But what characterises the most “Westworld” is its complexity. It is not an easy-to-use series in the sense that it forces the viewer to concentrate on the plot, to make their memory work, and above all to ask themselves questions. It would be too easy to let yourself be guided by the story, but soon you realise that there is something that does not match: so many small details, inconsistencies, which must be there for a reason and that are part of the great deception through which the screenwriters drive you. It’s a deception both for the viewers and the protagonists, the androids, and is favoured by the fact that the latter are immutable over time and have a limited sense of time within each single narrative cycle. Even when residents have managed to unlock their memories of past cycles, they aren’t able to place them in a human temporal context.
Time is the key factor. You have the impression that everything is going on at the same time, but it’s all part of the big deception.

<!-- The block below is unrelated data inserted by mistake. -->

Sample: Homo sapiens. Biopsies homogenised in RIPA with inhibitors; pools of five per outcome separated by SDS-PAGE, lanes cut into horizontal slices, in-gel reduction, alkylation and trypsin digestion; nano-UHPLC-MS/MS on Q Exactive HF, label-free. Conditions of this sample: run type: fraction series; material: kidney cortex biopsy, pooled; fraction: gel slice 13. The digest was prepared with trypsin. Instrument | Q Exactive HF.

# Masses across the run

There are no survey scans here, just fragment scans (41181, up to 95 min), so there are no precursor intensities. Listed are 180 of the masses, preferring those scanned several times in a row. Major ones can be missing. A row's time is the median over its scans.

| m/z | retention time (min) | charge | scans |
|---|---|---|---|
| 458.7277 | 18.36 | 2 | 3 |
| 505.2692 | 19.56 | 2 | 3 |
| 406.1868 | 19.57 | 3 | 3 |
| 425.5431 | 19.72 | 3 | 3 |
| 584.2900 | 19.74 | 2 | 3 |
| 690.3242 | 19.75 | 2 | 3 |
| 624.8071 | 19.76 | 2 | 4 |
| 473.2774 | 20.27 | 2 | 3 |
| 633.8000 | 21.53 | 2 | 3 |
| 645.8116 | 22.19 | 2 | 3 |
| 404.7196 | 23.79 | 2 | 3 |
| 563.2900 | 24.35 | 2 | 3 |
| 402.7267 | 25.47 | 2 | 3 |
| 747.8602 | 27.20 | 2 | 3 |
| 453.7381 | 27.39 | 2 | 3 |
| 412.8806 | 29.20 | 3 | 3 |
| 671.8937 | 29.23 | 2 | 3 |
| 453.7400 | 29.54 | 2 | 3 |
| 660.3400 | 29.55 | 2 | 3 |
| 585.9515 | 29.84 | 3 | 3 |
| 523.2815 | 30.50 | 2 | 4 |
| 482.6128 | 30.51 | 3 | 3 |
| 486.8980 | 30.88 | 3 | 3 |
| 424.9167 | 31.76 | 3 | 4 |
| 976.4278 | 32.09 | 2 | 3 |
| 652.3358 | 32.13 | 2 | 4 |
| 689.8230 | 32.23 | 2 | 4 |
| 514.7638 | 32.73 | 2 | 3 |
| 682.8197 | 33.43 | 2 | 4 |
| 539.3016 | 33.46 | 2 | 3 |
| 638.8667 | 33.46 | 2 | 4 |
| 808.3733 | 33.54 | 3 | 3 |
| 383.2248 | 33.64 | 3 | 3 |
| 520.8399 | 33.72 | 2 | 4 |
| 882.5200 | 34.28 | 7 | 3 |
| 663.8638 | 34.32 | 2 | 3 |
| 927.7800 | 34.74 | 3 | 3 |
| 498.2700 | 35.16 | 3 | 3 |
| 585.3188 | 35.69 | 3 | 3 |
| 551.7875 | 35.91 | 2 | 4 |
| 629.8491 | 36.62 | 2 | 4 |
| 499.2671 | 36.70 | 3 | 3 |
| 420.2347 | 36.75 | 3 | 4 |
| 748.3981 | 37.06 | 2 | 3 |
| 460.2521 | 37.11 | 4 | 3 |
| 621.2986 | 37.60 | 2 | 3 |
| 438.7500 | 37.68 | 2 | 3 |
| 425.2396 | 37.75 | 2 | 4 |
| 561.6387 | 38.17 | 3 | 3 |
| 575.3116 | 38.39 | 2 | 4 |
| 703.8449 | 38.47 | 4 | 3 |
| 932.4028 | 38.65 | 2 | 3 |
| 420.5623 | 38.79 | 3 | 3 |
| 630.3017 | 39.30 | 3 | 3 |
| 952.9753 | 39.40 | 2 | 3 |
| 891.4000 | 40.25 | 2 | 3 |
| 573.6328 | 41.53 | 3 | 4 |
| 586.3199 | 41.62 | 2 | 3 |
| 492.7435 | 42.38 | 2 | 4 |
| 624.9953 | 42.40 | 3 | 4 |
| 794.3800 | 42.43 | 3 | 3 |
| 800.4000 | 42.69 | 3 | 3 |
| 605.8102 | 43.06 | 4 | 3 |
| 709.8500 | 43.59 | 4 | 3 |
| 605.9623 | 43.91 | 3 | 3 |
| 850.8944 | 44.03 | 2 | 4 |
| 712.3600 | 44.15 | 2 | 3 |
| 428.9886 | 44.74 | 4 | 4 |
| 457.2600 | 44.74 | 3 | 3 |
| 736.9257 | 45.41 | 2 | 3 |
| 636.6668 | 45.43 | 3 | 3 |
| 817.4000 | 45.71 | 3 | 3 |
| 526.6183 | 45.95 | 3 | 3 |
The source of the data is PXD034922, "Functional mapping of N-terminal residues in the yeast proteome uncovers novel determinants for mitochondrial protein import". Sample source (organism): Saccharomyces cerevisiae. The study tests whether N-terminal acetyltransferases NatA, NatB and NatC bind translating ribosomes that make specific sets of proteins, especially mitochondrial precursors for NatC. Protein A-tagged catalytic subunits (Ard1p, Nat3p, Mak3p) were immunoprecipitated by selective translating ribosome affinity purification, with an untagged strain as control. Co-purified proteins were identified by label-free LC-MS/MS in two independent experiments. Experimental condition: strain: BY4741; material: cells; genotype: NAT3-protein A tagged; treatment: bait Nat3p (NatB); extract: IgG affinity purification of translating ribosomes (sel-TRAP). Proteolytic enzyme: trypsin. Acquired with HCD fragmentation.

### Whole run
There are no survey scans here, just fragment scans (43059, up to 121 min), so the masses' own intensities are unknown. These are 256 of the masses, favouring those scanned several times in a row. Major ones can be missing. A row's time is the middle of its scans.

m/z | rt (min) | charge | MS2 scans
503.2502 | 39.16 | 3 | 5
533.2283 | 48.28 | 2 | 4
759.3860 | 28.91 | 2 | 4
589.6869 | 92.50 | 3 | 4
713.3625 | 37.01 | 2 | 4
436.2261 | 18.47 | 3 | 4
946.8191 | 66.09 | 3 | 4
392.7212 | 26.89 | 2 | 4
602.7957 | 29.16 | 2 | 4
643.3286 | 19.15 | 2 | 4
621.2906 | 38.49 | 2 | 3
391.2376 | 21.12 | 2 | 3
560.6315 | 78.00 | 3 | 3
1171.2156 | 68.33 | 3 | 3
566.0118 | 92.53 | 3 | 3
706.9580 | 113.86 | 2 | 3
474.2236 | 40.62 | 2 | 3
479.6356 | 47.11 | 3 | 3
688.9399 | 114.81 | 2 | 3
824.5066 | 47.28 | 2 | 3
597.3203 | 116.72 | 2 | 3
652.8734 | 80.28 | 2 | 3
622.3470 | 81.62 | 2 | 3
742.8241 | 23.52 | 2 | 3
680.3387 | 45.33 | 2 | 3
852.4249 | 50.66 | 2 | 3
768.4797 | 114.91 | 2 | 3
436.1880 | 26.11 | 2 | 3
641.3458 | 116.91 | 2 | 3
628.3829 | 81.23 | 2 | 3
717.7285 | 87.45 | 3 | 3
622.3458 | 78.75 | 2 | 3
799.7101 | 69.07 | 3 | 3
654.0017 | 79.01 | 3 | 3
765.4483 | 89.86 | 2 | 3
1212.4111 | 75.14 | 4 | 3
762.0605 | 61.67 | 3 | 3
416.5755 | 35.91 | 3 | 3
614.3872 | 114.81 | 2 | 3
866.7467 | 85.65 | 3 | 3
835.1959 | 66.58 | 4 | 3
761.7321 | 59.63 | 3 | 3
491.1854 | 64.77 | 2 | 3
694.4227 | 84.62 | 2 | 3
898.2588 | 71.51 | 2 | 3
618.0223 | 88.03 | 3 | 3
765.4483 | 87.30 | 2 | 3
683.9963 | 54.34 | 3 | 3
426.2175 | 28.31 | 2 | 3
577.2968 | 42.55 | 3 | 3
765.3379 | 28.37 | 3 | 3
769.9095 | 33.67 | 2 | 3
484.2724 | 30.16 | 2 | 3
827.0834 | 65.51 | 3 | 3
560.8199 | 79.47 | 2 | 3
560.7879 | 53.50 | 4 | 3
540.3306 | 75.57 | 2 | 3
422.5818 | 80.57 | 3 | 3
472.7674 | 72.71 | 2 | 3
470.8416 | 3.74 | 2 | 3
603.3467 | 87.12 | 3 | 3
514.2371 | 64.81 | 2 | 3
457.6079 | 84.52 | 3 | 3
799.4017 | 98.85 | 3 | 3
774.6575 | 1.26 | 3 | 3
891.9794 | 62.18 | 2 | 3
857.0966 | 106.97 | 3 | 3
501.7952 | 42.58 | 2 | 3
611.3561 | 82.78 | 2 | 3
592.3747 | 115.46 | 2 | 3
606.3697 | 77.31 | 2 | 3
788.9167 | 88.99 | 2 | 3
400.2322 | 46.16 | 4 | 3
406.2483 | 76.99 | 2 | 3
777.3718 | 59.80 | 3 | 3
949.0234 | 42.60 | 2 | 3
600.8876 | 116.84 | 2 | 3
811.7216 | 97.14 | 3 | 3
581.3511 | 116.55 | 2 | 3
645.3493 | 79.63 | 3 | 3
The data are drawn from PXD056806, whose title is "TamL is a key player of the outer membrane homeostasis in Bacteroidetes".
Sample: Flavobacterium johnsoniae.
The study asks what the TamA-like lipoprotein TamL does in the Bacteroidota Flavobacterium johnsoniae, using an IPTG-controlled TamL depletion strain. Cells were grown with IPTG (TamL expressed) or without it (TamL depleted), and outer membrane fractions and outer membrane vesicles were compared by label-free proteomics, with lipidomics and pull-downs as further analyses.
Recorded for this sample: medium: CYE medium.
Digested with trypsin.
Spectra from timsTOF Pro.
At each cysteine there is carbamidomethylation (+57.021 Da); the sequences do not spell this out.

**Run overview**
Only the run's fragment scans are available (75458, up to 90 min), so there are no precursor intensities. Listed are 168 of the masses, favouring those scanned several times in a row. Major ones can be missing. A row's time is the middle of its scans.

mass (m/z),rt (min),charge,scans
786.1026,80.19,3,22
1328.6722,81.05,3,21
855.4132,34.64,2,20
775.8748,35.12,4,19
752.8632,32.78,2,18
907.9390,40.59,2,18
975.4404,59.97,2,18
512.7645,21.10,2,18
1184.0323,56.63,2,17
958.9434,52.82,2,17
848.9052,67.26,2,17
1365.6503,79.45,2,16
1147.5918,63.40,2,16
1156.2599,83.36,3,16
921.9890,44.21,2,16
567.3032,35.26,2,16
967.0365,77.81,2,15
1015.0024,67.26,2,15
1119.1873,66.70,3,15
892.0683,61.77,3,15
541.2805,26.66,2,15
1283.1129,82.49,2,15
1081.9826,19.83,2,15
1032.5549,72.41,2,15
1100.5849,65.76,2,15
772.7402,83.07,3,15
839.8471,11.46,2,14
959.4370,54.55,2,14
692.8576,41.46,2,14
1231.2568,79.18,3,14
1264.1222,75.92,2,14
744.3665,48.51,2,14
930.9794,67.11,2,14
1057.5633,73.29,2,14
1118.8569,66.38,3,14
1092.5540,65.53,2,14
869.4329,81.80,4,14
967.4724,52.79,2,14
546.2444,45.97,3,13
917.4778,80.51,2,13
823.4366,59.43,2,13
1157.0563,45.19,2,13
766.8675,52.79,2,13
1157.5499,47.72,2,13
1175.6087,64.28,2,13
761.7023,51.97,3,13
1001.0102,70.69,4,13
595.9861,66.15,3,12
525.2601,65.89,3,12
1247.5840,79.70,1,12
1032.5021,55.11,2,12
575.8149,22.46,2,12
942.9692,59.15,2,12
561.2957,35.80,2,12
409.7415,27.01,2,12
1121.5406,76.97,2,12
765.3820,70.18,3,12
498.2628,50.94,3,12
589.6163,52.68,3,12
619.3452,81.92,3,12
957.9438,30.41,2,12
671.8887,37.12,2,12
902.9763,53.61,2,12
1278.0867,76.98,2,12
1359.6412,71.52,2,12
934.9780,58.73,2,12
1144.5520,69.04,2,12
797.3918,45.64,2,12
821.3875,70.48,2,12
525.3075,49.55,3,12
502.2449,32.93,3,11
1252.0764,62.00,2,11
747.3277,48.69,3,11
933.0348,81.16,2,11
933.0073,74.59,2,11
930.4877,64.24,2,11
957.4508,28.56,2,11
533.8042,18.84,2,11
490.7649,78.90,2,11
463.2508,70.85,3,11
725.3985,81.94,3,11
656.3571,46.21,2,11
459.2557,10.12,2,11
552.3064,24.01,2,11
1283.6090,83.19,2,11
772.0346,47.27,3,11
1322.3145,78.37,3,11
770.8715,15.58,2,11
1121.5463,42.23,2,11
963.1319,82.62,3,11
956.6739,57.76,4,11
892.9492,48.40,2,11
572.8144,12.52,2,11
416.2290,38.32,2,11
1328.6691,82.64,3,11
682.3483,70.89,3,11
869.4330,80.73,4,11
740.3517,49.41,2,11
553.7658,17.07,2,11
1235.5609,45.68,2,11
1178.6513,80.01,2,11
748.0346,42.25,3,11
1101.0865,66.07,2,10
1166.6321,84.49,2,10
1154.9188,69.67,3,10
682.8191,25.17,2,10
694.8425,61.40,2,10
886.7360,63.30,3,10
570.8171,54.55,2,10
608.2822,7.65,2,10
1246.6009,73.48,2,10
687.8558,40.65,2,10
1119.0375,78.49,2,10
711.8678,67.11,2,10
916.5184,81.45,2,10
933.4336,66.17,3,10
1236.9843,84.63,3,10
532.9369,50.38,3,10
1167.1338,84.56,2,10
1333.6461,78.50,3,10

Even the topic of an artificial intelligence that evolves is developed in a fairly original way from what we have so far been accustomed to seeing. The AIs aren’t helpless children (such as Chappie) or entities wishing to dominate or exterminate humans (such as Skynet or Cylons). Westworld residents are androids that think they are human and find out they have been betrayed. Their reactions are human and ultimately they are presented as victims of their own creators to whom they are rightly rebelling (only to their creators, not to all humanity), not by madness or wickedness or misunderstanding, but because they have suffered an injustice.
This central theme is mixed with others which often appear in science fiction, such as the presence of characters ignoring their own nature and their past, which strongly resemble those of Philip K. Dick’s. There is the illusion of free will, the infinite repetition of a day or a story in a certain place and, of course, the evolution of artificial intelligence that ends up feeling alive, human, and rebels as such.